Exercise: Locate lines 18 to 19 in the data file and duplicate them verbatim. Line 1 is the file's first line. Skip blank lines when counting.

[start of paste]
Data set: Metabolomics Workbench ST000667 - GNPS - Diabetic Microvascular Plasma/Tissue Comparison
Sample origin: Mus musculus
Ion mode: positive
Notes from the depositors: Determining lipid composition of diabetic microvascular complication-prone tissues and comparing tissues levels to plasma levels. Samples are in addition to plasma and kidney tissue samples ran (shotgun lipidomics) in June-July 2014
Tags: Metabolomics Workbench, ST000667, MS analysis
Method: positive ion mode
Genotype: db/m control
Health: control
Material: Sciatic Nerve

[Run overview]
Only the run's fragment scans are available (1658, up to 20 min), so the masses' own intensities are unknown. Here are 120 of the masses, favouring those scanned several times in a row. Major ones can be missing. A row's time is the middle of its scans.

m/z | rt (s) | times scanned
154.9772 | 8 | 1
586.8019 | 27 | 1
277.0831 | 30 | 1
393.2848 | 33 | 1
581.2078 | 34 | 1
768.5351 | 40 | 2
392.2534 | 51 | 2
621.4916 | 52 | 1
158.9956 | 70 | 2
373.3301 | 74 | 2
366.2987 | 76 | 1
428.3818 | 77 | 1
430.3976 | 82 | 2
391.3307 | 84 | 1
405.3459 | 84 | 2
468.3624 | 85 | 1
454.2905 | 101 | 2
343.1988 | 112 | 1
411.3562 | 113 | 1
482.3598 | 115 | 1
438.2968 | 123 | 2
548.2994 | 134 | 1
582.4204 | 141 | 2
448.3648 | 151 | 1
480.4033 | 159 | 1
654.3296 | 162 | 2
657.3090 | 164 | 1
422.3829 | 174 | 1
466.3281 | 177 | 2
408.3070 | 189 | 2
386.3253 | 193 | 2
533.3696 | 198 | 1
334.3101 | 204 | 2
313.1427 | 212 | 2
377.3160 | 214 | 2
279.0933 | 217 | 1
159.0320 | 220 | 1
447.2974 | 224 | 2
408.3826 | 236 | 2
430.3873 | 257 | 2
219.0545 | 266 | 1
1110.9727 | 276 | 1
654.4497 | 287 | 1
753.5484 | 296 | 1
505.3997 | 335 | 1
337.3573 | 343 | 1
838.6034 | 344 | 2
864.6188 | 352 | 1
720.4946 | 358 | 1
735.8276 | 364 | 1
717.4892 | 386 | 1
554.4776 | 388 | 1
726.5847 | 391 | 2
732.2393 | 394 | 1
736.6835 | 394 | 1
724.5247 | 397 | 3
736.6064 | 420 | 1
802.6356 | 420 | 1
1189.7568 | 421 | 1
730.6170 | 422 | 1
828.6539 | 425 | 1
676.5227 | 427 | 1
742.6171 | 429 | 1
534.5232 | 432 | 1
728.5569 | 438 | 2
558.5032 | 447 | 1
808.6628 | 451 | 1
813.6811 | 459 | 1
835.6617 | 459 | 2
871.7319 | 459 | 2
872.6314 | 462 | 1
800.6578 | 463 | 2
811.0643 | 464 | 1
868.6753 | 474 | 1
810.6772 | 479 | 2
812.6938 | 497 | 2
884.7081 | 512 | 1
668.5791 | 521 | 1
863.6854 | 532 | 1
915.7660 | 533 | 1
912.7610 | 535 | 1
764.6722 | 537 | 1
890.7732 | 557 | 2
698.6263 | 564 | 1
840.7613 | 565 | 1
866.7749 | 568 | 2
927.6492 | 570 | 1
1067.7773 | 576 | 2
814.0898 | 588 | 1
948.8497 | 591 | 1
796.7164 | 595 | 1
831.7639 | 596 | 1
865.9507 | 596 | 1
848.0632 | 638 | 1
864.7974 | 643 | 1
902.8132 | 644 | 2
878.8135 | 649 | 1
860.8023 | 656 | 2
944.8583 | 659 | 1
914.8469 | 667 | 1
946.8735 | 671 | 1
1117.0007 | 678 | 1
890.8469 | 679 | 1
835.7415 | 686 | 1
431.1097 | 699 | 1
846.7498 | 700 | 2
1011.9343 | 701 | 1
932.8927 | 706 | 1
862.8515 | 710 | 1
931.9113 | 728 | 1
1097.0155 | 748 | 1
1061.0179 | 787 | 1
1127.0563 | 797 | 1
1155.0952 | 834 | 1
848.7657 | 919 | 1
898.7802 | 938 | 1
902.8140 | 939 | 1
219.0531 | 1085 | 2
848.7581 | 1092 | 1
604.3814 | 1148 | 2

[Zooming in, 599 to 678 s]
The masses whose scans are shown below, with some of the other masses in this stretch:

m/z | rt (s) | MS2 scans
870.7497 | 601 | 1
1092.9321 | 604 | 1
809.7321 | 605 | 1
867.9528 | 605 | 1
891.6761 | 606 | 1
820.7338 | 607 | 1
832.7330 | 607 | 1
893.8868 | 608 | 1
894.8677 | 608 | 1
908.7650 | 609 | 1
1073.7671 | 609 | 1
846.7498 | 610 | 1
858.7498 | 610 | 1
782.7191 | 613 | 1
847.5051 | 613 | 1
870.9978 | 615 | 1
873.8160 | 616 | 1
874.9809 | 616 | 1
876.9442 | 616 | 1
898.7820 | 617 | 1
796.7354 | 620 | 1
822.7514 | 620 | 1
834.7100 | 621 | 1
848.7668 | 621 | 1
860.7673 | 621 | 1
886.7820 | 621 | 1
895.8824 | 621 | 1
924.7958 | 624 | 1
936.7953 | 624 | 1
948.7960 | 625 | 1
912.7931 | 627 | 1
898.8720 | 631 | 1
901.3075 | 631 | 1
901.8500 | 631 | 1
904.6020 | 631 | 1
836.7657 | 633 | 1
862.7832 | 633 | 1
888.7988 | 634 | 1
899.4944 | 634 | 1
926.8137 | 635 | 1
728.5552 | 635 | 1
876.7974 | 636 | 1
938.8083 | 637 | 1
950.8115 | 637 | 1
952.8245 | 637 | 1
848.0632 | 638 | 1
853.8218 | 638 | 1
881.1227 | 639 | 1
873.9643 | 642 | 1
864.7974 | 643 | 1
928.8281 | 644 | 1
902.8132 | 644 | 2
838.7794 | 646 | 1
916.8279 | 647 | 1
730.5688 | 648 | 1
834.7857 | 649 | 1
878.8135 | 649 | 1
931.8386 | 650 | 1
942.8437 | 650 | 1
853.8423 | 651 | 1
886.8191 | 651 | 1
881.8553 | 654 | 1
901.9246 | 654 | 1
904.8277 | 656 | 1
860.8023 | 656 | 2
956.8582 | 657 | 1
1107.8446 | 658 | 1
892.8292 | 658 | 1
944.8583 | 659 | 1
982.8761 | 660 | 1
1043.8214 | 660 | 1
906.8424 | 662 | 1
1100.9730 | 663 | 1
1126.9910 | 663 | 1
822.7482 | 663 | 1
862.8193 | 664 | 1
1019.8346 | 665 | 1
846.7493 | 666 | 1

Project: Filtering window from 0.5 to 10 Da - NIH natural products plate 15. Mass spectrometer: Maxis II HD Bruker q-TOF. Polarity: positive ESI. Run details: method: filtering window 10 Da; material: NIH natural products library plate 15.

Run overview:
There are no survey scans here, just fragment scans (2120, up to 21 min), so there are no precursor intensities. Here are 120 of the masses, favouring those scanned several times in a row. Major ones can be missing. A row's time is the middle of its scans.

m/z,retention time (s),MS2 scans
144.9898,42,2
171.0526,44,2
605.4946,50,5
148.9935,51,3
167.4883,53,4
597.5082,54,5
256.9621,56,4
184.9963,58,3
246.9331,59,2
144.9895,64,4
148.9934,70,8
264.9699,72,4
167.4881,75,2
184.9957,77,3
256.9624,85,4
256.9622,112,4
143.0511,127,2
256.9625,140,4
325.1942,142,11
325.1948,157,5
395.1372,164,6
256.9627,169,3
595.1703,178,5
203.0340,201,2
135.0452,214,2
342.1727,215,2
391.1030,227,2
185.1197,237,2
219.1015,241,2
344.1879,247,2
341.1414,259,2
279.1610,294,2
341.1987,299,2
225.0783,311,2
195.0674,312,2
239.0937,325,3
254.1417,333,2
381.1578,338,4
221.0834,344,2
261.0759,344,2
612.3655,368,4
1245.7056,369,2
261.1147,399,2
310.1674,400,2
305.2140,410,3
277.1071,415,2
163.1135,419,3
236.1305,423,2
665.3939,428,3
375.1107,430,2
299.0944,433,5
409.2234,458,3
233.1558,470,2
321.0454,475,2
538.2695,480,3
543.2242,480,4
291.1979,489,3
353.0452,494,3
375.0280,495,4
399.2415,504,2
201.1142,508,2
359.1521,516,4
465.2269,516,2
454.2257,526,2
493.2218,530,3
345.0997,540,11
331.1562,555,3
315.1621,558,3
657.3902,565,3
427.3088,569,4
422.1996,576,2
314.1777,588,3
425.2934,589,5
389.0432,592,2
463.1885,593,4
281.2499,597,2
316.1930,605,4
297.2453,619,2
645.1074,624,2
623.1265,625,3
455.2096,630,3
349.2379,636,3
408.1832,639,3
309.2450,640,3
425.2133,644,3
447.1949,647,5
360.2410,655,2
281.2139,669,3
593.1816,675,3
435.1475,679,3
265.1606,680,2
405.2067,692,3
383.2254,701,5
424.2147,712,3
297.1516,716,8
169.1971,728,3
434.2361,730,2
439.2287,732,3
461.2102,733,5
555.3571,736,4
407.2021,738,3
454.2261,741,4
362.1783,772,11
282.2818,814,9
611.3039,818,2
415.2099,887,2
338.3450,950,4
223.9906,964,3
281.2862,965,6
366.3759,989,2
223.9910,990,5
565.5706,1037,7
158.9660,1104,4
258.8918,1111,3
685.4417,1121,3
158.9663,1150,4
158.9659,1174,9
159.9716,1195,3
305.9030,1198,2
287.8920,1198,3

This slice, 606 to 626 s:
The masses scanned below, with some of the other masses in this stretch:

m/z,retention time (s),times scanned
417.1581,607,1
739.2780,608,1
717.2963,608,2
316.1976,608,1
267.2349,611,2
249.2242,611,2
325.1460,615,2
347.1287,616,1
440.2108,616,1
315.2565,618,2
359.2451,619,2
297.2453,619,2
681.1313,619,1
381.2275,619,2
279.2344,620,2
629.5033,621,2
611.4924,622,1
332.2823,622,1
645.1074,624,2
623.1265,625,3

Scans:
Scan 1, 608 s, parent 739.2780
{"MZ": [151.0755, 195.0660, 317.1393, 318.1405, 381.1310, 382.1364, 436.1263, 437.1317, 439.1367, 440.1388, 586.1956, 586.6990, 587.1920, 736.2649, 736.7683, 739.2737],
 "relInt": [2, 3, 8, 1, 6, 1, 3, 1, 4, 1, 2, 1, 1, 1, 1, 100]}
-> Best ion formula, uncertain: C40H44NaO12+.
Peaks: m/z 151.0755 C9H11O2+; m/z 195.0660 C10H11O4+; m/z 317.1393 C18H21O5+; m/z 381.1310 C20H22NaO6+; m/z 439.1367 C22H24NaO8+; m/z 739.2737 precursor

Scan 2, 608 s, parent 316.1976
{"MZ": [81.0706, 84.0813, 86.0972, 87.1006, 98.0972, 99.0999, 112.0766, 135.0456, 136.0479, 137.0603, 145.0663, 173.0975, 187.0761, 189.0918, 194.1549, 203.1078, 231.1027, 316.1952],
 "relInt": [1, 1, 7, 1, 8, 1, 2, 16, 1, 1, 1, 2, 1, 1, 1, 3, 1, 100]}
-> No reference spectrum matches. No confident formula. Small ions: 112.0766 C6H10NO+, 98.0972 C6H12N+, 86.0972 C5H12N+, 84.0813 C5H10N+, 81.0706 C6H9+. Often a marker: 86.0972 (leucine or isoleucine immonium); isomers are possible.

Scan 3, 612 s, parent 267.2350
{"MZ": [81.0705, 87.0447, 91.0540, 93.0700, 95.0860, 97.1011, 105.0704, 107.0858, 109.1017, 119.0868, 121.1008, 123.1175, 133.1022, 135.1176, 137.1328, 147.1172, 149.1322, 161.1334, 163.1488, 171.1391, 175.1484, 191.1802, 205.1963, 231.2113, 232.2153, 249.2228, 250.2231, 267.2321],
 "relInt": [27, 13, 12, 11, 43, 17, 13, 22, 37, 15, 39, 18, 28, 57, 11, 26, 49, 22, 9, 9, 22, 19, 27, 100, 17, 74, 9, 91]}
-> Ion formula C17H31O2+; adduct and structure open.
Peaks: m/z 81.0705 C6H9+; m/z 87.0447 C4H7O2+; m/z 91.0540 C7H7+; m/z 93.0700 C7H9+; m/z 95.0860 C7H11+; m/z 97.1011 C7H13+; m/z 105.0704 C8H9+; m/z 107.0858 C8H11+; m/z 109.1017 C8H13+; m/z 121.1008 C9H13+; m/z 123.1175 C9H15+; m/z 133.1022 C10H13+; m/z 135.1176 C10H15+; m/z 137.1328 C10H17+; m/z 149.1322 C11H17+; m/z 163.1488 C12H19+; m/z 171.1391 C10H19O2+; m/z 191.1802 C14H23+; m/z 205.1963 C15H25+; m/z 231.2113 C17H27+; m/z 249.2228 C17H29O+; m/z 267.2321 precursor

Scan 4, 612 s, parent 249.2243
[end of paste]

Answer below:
768.5351 | 40 | 2
392.2534 | 51 | 2